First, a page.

Friday, 12 September 2008

Time to Move On

This has been a very easy blog to learn on, to use and to build and I am a little sad to leave. I've decided to keep all the posts here for you to read - especially since you've taken the trouble to visit!

If you'd like to follow me to my new home, I'd be delighted to welcome you there too. There will be the same mix of news and tips, plus the occasional rant (you didn't really think I'd stop did you?) so I hope you'll pay a visit to the new blog which is at:

See you later ......

Thursday, 4 September 2008

A key question

This morning has been one without focus. As a result, I haven't got through half of what I wanted to! Some papers I needed weren't where I thought and I kept getting distracted by trivia. My mood wasn't good.

Then the phone rang (doesn't it always!). The caller quickly identified themselves and launched into what they wanted to say. I'm afraid I gave them rather short shrift! My mind was still on the missing papers and how far behind I was falling. While I wasn't rude (at least I hope not), I did actually utter those immortal words "Don't call me, I'll call you." (I can't quite believe I actually said that out loud).

How different things might have gone if the caller had asked me the one key question that I believe everyone should learn: "Do you have time to talk now?" and waited for the reply. I might have felt more kindly disposed if I had been given the option to hold the conversation at another more convenient time.

Oh well, enough of that... now, where ARE those papers?

Friday, 29 August 2008

Let's get refocused

It's nearly the end of the summer holidays and I can already see lots of invitations coming through for networking events, seminars and workshops. Business owners I've spoken to are starting to ramp up their marketing - and I'm no exception!

I've been kept busy over the summer both working with coaching clients and on new products. I'm consciously moving closer to my new business model - it's starting to get exciting now!

From next week I'm delighted to have several projects lined up with Southern Entrepreneurs, starting with leading a small Mastermind group and then, at the end of September, I've been asked to hold a Stress Management workshop.

Next week also sees the launch of a brand new joint venture that I'm really looking forward to and will announce here when it goes live!

As a result of all the preparation involved in these activities, blogging has rather slipped through the net lately! But, with the end of the holiday season, I know that all business owners will be refocusing on their targets for the rest of the year. I will resume more regular blogging and hope that the posts will continue to provide tips and inspiration for you!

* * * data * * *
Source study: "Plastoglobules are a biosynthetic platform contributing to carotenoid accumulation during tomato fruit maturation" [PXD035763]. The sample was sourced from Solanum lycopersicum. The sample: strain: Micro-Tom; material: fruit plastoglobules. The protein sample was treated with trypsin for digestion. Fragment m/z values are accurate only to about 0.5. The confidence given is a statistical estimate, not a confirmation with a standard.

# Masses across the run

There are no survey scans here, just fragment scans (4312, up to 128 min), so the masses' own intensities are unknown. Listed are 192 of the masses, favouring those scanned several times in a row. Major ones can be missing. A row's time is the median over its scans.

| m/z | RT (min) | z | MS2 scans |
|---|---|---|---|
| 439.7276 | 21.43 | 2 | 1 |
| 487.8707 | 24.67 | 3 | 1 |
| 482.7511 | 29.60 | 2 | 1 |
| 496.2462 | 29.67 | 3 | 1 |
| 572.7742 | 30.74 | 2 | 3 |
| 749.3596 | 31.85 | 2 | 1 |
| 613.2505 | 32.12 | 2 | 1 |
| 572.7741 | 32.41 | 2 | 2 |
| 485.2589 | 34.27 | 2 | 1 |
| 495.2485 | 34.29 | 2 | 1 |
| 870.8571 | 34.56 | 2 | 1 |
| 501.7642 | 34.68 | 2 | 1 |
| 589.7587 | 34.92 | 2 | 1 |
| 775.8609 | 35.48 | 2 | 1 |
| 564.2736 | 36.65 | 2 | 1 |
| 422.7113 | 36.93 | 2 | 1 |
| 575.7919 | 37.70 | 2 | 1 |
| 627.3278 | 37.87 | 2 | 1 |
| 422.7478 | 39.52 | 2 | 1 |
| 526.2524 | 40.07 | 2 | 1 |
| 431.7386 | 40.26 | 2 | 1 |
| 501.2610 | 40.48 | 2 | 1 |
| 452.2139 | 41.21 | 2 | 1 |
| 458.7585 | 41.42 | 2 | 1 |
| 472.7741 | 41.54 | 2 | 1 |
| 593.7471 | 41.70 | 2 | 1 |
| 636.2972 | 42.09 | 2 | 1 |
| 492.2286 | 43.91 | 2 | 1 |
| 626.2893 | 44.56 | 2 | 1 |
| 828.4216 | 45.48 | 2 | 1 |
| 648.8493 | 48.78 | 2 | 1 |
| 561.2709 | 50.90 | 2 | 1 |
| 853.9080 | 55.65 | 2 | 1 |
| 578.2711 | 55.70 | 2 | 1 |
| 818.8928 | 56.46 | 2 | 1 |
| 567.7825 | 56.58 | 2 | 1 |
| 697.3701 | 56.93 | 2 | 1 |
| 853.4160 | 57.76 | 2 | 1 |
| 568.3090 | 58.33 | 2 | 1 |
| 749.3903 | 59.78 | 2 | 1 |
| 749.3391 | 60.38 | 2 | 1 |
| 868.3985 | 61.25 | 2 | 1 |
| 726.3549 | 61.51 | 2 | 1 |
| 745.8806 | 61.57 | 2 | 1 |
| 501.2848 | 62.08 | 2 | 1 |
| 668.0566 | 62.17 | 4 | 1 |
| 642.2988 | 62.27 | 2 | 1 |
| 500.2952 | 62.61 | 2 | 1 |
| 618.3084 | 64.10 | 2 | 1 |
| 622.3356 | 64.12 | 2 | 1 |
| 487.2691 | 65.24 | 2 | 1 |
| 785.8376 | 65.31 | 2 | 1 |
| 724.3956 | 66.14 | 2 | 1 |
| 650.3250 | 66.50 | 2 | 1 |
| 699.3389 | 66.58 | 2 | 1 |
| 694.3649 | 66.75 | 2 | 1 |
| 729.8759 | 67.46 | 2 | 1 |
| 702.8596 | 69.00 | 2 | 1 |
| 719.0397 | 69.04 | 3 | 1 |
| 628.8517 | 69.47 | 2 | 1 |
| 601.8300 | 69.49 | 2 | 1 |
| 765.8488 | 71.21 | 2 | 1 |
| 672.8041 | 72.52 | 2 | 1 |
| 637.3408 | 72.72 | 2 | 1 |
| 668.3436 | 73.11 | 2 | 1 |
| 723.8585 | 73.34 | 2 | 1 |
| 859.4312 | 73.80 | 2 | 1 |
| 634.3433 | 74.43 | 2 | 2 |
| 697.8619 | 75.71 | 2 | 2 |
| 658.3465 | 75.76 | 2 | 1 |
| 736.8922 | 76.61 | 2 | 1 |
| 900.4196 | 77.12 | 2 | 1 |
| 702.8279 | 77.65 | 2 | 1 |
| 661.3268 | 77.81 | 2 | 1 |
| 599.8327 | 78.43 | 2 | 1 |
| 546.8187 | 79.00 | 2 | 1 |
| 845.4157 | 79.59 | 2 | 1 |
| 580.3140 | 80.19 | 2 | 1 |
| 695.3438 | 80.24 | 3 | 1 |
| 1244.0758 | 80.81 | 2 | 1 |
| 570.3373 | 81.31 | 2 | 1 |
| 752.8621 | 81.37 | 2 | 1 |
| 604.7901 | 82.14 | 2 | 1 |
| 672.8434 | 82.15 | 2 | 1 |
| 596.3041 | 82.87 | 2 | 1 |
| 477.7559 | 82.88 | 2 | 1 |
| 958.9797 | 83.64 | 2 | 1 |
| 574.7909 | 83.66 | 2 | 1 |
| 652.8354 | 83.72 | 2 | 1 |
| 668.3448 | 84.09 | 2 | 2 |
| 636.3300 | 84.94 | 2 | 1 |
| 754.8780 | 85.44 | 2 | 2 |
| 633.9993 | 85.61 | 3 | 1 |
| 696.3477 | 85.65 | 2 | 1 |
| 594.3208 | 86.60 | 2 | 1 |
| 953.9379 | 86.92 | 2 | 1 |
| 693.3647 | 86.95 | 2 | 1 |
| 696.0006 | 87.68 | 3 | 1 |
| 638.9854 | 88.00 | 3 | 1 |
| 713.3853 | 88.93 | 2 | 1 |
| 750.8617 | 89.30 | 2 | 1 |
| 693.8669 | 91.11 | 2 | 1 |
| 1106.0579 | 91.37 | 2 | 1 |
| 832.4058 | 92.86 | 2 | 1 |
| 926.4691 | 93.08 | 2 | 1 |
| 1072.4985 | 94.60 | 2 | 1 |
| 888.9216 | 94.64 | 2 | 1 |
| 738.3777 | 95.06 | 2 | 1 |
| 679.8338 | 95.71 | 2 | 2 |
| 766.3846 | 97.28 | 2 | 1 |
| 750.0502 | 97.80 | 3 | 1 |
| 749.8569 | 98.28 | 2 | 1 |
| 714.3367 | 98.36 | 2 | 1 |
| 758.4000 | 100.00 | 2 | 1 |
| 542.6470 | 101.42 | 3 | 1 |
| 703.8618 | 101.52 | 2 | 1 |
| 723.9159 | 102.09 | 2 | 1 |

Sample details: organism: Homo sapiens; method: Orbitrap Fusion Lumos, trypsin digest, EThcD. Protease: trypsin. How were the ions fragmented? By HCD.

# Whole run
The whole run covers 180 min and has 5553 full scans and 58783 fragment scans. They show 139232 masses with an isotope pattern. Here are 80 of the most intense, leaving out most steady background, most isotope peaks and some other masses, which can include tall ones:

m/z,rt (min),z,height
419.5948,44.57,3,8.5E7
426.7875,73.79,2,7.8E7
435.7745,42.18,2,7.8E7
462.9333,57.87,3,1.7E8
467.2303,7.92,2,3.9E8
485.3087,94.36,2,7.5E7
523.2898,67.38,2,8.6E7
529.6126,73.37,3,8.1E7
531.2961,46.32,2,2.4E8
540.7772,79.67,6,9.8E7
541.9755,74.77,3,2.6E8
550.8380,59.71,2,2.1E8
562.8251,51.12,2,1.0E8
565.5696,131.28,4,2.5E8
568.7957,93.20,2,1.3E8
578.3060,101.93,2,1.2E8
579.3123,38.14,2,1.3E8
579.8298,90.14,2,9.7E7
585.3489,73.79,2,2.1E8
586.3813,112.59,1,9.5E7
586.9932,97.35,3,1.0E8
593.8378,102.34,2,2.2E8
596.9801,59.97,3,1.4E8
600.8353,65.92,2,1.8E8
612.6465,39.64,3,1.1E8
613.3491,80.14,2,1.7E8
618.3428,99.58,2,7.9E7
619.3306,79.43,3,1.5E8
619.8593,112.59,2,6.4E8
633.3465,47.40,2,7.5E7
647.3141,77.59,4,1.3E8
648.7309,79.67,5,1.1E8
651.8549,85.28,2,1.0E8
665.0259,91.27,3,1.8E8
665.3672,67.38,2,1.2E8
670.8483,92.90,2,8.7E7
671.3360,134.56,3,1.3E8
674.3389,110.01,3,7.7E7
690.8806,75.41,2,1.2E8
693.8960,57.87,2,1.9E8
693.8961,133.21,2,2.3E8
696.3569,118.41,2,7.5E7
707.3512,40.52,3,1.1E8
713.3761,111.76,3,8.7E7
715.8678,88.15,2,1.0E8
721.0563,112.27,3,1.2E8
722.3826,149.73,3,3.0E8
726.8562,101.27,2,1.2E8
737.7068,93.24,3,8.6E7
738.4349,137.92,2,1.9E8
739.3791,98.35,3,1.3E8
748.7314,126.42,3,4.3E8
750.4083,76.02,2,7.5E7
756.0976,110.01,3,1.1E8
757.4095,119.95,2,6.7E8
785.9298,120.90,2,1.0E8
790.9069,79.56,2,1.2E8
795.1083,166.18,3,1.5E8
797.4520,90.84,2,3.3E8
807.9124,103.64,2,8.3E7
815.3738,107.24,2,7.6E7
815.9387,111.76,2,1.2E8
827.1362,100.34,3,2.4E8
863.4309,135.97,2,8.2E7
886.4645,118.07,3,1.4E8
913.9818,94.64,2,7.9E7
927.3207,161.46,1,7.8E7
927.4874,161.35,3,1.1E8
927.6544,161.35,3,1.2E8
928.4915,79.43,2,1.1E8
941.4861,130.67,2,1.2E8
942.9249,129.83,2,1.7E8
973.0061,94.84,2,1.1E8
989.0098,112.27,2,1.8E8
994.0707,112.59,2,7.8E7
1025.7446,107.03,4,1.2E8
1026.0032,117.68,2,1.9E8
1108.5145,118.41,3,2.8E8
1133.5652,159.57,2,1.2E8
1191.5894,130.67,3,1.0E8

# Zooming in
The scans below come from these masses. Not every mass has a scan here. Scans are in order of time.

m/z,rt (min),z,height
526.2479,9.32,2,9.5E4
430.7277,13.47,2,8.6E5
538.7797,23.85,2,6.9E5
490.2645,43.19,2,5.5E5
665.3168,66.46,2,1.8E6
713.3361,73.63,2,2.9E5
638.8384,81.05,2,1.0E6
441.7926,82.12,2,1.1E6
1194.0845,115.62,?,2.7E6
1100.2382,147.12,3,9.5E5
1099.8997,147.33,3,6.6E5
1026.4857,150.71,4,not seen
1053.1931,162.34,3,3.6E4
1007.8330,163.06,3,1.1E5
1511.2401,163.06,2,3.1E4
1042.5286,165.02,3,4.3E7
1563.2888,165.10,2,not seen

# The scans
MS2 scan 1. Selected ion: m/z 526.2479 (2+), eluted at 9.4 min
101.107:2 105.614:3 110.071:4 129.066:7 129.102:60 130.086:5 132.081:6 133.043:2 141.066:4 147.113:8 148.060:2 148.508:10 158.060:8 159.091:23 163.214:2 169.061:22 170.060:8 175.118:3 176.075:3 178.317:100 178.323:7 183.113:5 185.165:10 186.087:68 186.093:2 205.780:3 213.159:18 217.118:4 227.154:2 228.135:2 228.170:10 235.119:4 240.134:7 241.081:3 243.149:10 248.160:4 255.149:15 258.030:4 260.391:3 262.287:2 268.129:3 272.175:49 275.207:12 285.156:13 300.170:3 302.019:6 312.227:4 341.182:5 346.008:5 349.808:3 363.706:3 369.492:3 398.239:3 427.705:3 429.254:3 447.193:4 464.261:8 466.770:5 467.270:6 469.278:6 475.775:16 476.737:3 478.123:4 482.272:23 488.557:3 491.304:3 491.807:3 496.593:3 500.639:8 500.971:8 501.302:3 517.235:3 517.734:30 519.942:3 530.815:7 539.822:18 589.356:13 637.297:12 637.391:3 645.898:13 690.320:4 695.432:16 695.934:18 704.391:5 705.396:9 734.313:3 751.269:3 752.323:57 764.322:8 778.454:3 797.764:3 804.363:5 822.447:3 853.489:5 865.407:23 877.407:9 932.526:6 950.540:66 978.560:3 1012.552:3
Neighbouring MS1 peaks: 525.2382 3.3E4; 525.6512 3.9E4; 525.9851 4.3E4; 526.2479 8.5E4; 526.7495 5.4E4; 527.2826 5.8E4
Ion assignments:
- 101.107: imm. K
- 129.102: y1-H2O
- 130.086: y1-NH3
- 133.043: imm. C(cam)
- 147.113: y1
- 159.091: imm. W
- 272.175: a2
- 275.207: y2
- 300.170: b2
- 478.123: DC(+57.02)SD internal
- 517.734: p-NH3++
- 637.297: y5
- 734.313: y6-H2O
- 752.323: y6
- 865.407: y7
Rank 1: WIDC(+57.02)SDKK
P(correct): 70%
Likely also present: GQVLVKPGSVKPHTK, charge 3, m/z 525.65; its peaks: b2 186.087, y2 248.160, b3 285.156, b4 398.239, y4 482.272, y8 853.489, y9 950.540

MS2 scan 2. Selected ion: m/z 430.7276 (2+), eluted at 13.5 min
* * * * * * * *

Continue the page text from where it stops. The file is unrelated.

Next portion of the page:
Thursday, 21 August 2008

Taking the plunge!

When I started my first business, as is so often the case, I didn’t have much money to spend on anything.  Coming from the big budgets of a global corporation, it was quite a challenge to learn how to get maximum impact for minimum outlay!  I still get great satisfaction from finding a ‘good bargain’.

However, this frugality has also backfired on me and held my business back.

You see, I believed it was wrong to spend much on training to learn more about business.  But the free or low-cost seminars and workshops just left me increasingly frustrated because they didn’t give me the whole story!

I’d been following several very successful business owners whom I admired, hearing them tell about the importance of investing in their personal development, and that they spent as much as they could afford (sometimes even more than was comfortable) on hiring a coach and training.

At some point a couple of years ago, it dawned on me that my belief was actually holding me back from success.  It wasn’t a case of waiting until I could comfortably afford to invest in training at all!  The training had to be done first, and then the business would be more successful.  Not really a light bulb moment, more of a ‘Duh, why didn’t I think of that before?’ moment!

All the time I was thinking small and penny pinching on my personal development, I was in effect saying that neither my business or I deserved more.

As soon as I took the plunge and started investing serious amounts of time and money in training and coaching for myself, that’s when I began attracting more business.  I was even able to get some of the training paid for under a government initiative!

Business is still growing, and I’m still investing in it!  Never again will I be a ‘cheap-skate’ because I now know that my business is worth the best.

Monday, 18 August 2008

Forward planning means you can act quickly

One of the many benefits of working for myself is that I can plan to do exactly what I want to do when I want to do it, pretty much most of the time.

During my corporate career, I was well-known for organising my workload so that deadlines were met.

It’s second nature for me to forward plan, although I know that isn’t the case for everyone.

Some of my business coaching clients have protested “Oh, I much prefer to be spontaneous, it’s more fun that way!” when I suggest they plan ahead. I shudder when I find out that some of these people don’t even have written business or marketing plans before they start working with me.

I find that having a very clear plan of what needs doing and by when, puts me firmly in control. It allows me to build in contingency time in case of any unexpected ‘surprises’ and that in turn reduces my stress levels.